Washington — The illegal trade in wildlife is a global challenge that demands a global response, an international panel of officials agreed at a meeting held as part of the historic U.S.-Africa Leaders Summit.
U.S. Secretary of the Interior Sally Jewell, on behalf of the Obama administration, hosted four African heads of state on August 4, including President Hifikepunye Pohamba of the Republic of Namibia, President Faure Gnassingbé of the Togolese Republic, President Jakaya Kikwete of the United Republic of Tanzania and President Ali Bongo Ondimba of the Gabonese Republic, in a conversation on strategies for combating wildlife trafficking.
Participating U.S. officials included Under Secretary of State Catherine Novelli, U.S. Fish and Wildlife Service Director Dan Ashe, Acting Assistant Secretary of State Judith Garber, U.S. Agency for International Development Assistant Administrator Eric Postel and acting Chair of the Council on Environmental Quality Michael Boots.
The conversation also included several other African leaders, leaders of key nongovernmental organizations and Young African Leaders Initiative participants.
The session aimed to build on progress made since President Obama visited Africa in 2013 and to identify areas where the U.S. and African nations can continue to collaborate.
The four African leaders agreed to work with the United States to strengthen regional and international cooperation and also discussed efforts within their respective governments to meet this challenge. Because wildlife trafficking undermines economic development, the leaders cited the need to engage local communities, including youth, in conservation efforts.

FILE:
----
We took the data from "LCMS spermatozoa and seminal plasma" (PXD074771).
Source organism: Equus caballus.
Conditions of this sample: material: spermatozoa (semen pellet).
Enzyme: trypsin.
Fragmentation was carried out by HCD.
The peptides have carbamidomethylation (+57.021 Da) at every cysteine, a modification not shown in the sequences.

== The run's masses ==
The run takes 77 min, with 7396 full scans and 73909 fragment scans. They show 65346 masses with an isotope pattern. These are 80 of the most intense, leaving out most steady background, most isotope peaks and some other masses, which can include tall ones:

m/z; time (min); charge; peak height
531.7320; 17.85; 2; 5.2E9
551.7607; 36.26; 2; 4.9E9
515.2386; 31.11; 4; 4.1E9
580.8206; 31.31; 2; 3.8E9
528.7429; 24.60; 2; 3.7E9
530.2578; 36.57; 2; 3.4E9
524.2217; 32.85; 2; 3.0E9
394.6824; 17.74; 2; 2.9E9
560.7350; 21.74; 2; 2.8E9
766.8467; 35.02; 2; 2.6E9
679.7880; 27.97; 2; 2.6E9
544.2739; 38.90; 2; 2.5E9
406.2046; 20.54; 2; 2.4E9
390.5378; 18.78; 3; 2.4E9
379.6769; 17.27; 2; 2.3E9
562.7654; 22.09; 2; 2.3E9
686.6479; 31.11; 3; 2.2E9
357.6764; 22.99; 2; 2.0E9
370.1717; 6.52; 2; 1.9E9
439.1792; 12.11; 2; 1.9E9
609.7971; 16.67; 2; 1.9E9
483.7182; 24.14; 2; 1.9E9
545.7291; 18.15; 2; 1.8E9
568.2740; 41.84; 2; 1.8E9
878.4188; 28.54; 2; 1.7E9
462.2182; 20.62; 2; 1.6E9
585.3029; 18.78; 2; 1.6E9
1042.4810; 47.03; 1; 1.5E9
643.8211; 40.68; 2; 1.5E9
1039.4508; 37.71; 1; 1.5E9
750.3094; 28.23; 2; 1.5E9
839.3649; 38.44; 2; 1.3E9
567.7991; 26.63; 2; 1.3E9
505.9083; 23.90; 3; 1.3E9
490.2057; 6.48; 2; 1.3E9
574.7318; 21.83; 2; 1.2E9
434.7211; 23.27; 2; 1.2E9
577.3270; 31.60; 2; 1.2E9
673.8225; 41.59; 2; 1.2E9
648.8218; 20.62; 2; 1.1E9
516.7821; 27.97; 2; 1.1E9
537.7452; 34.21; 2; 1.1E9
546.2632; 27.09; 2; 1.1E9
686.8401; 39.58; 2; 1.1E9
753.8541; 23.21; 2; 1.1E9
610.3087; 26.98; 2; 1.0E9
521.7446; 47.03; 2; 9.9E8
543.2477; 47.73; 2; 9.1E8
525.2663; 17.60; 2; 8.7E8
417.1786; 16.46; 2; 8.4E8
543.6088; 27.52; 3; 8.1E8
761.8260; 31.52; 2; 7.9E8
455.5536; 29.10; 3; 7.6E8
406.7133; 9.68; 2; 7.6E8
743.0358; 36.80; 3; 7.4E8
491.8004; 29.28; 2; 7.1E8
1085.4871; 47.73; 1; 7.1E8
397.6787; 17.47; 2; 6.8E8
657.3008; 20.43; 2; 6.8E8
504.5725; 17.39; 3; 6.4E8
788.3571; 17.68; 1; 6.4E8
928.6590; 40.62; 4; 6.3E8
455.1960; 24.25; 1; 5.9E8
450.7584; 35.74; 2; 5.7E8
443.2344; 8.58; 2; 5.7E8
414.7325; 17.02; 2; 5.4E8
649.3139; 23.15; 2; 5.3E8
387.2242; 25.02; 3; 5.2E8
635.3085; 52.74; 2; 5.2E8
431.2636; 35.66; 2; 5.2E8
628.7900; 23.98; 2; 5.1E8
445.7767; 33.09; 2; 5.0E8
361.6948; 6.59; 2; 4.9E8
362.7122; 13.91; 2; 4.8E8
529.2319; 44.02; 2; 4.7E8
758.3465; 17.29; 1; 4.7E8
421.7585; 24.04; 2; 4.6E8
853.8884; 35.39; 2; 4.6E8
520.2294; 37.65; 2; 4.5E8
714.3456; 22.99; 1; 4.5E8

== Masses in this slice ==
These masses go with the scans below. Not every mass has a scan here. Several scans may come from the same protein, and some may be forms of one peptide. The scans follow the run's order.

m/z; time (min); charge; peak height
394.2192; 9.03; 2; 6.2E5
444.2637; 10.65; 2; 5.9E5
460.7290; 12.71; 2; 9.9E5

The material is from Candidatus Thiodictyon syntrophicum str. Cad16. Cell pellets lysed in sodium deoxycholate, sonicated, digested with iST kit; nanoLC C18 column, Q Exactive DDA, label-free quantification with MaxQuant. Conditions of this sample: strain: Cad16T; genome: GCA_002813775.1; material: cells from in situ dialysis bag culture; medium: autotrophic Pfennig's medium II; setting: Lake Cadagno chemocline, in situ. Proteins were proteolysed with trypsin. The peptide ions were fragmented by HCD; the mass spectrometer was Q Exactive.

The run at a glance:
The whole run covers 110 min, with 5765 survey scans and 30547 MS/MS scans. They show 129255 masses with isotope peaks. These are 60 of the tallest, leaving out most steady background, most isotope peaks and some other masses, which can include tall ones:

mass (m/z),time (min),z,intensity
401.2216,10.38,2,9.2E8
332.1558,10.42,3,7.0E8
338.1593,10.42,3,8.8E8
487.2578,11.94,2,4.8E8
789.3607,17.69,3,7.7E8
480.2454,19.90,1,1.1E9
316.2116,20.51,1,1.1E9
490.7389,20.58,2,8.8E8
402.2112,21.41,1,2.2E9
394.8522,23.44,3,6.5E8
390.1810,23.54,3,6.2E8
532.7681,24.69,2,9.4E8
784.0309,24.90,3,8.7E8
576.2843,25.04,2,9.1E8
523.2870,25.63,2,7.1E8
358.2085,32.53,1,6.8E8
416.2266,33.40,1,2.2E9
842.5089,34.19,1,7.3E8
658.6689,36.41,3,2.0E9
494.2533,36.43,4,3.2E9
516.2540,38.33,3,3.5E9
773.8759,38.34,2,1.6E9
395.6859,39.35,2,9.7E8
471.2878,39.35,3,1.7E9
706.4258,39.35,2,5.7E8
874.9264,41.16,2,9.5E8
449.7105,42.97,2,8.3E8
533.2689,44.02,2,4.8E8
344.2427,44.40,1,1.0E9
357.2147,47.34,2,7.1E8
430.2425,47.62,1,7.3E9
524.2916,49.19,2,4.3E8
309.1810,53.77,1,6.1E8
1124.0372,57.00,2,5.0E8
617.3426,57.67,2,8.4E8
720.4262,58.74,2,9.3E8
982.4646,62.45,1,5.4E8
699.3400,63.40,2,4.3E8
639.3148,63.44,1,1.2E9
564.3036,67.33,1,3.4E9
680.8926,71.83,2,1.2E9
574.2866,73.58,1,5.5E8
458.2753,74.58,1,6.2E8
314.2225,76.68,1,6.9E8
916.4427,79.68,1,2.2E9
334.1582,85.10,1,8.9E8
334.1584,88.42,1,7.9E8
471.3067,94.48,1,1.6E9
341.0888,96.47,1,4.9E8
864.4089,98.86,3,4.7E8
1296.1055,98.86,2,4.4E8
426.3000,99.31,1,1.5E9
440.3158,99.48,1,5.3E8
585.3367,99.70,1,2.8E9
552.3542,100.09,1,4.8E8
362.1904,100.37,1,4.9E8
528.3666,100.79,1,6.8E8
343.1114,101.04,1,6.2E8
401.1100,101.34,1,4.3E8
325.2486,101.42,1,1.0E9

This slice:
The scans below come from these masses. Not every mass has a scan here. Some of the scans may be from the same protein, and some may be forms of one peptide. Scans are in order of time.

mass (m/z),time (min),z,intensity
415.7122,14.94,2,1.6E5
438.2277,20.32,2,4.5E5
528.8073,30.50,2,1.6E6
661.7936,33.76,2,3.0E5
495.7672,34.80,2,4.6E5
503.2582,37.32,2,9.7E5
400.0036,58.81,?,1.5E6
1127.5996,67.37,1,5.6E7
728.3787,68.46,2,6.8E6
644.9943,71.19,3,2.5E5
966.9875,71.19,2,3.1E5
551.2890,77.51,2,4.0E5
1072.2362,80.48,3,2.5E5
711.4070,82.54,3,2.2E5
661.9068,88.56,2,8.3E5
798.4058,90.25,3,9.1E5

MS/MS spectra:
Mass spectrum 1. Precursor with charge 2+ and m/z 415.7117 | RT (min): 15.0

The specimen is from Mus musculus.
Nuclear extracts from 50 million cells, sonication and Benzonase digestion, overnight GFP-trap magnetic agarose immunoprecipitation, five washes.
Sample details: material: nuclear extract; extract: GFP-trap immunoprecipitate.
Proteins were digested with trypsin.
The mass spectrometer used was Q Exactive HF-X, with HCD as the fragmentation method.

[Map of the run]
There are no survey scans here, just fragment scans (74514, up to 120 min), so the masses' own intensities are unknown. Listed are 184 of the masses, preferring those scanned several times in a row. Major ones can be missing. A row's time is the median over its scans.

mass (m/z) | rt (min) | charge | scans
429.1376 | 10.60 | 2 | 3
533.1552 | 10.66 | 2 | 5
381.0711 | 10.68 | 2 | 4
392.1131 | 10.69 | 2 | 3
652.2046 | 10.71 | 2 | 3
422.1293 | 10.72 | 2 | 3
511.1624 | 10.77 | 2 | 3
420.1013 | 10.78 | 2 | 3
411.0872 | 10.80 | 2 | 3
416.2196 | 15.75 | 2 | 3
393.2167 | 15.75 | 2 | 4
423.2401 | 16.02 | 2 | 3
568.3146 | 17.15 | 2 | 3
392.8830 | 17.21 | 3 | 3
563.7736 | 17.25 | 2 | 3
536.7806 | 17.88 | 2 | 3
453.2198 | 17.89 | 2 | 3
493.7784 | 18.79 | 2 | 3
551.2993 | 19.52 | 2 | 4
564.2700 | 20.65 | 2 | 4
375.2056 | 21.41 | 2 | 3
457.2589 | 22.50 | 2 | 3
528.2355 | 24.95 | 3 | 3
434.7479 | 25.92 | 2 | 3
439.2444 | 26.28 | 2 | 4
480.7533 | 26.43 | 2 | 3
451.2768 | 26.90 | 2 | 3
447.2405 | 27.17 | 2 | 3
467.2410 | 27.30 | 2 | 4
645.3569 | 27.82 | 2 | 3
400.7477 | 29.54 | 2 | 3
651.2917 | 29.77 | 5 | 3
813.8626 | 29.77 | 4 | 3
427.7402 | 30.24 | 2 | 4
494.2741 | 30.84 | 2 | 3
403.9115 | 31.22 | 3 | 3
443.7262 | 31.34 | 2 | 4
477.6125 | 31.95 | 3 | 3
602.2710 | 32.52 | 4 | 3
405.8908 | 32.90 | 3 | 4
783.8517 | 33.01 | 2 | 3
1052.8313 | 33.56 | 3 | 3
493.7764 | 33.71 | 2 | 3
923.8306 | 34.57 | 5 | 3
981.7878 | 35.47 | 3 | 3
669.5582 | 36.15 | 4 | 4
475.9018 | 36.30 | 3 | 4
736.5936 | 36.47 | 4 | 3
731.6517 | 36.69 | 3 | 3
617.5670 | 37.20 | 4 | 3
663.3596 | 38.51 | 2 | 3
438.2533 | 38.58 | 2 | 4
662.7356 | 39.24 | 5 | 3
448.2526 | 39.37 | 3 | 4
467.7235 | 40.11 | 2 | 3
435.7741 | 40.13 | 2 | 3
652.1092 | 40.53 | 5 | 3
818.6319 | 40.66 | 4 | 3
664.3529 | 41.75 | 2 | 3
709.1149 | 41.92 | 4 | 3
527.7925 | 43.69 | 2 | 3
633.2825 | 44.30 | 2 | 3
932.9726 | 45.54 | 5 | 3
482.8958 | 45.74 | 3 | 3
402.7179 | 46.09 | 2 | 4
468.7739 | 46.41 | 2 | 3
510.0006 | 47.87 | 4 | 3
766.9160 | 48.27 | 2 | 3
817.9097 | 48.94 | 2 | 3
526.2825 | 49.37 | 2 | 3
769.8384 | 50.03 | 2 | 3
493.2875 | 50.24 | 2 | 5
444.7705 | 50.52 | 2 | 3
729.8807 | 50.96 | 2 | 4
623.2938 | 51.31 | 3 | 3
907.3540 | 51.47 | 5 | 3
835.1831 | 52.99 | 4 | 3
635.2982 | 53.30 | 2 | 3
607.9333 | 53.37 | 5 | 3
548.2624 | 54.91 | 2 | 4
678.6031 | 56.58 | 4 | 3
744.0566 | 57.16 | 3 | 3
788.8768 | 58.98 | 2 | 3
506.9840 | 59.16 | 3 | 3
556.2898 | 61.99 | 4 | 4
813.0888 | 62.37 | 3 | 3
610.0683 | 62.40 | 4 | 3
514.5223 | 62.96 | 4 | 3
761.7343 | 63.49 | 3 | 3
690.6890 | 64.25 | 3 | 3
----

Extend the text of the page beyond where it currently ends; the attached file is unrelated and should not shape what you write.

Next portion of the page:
Like other forms of illicit trade, wildlife trafficking undermines security across nations. Well-armed, well-equipped, well-organized networks of criminals, insurgent elements and corrupt officials explore porous borders and weak institutions to profit from trading in poached wildlife, according to the Department of the Interior.
Record-high demand for illegally traded wildlife products, coupled with inadequate preventative measures and weak institutions, has resulted in an explosion of illicit trade in wildlife in recent years, and that trade is decimating iconic animal populations. Today, because of the actions of poachers, wild populations of species such as elephants and rhinoceroses have declined significantly and face the prospect of extinction across their natural habitats.
The United States has worked with African governments for years to strengthen their capacity to fight wildlife trafficking by providing training, equipment, uniforms and other tools to help them defend their native wildlife populations. The United States also helps protect Africa's natural resources by prosecuting criminals who traffic in endangered and protected species in the United States, especially those who traffic in endangered rhinoceros horn and elephant ivory.
To address wildlife trafficking challenges, President Obama issued a National Strategy for Combating Wildlife Trafficking in February. The strategy identifies three priorities for stemming illegal trade in wildlife: strengthening domestic and global enforcement, reducing global demand and building international cooperation and partnerships. In 2014, the United States will invest more than $60 million in support of these efforts.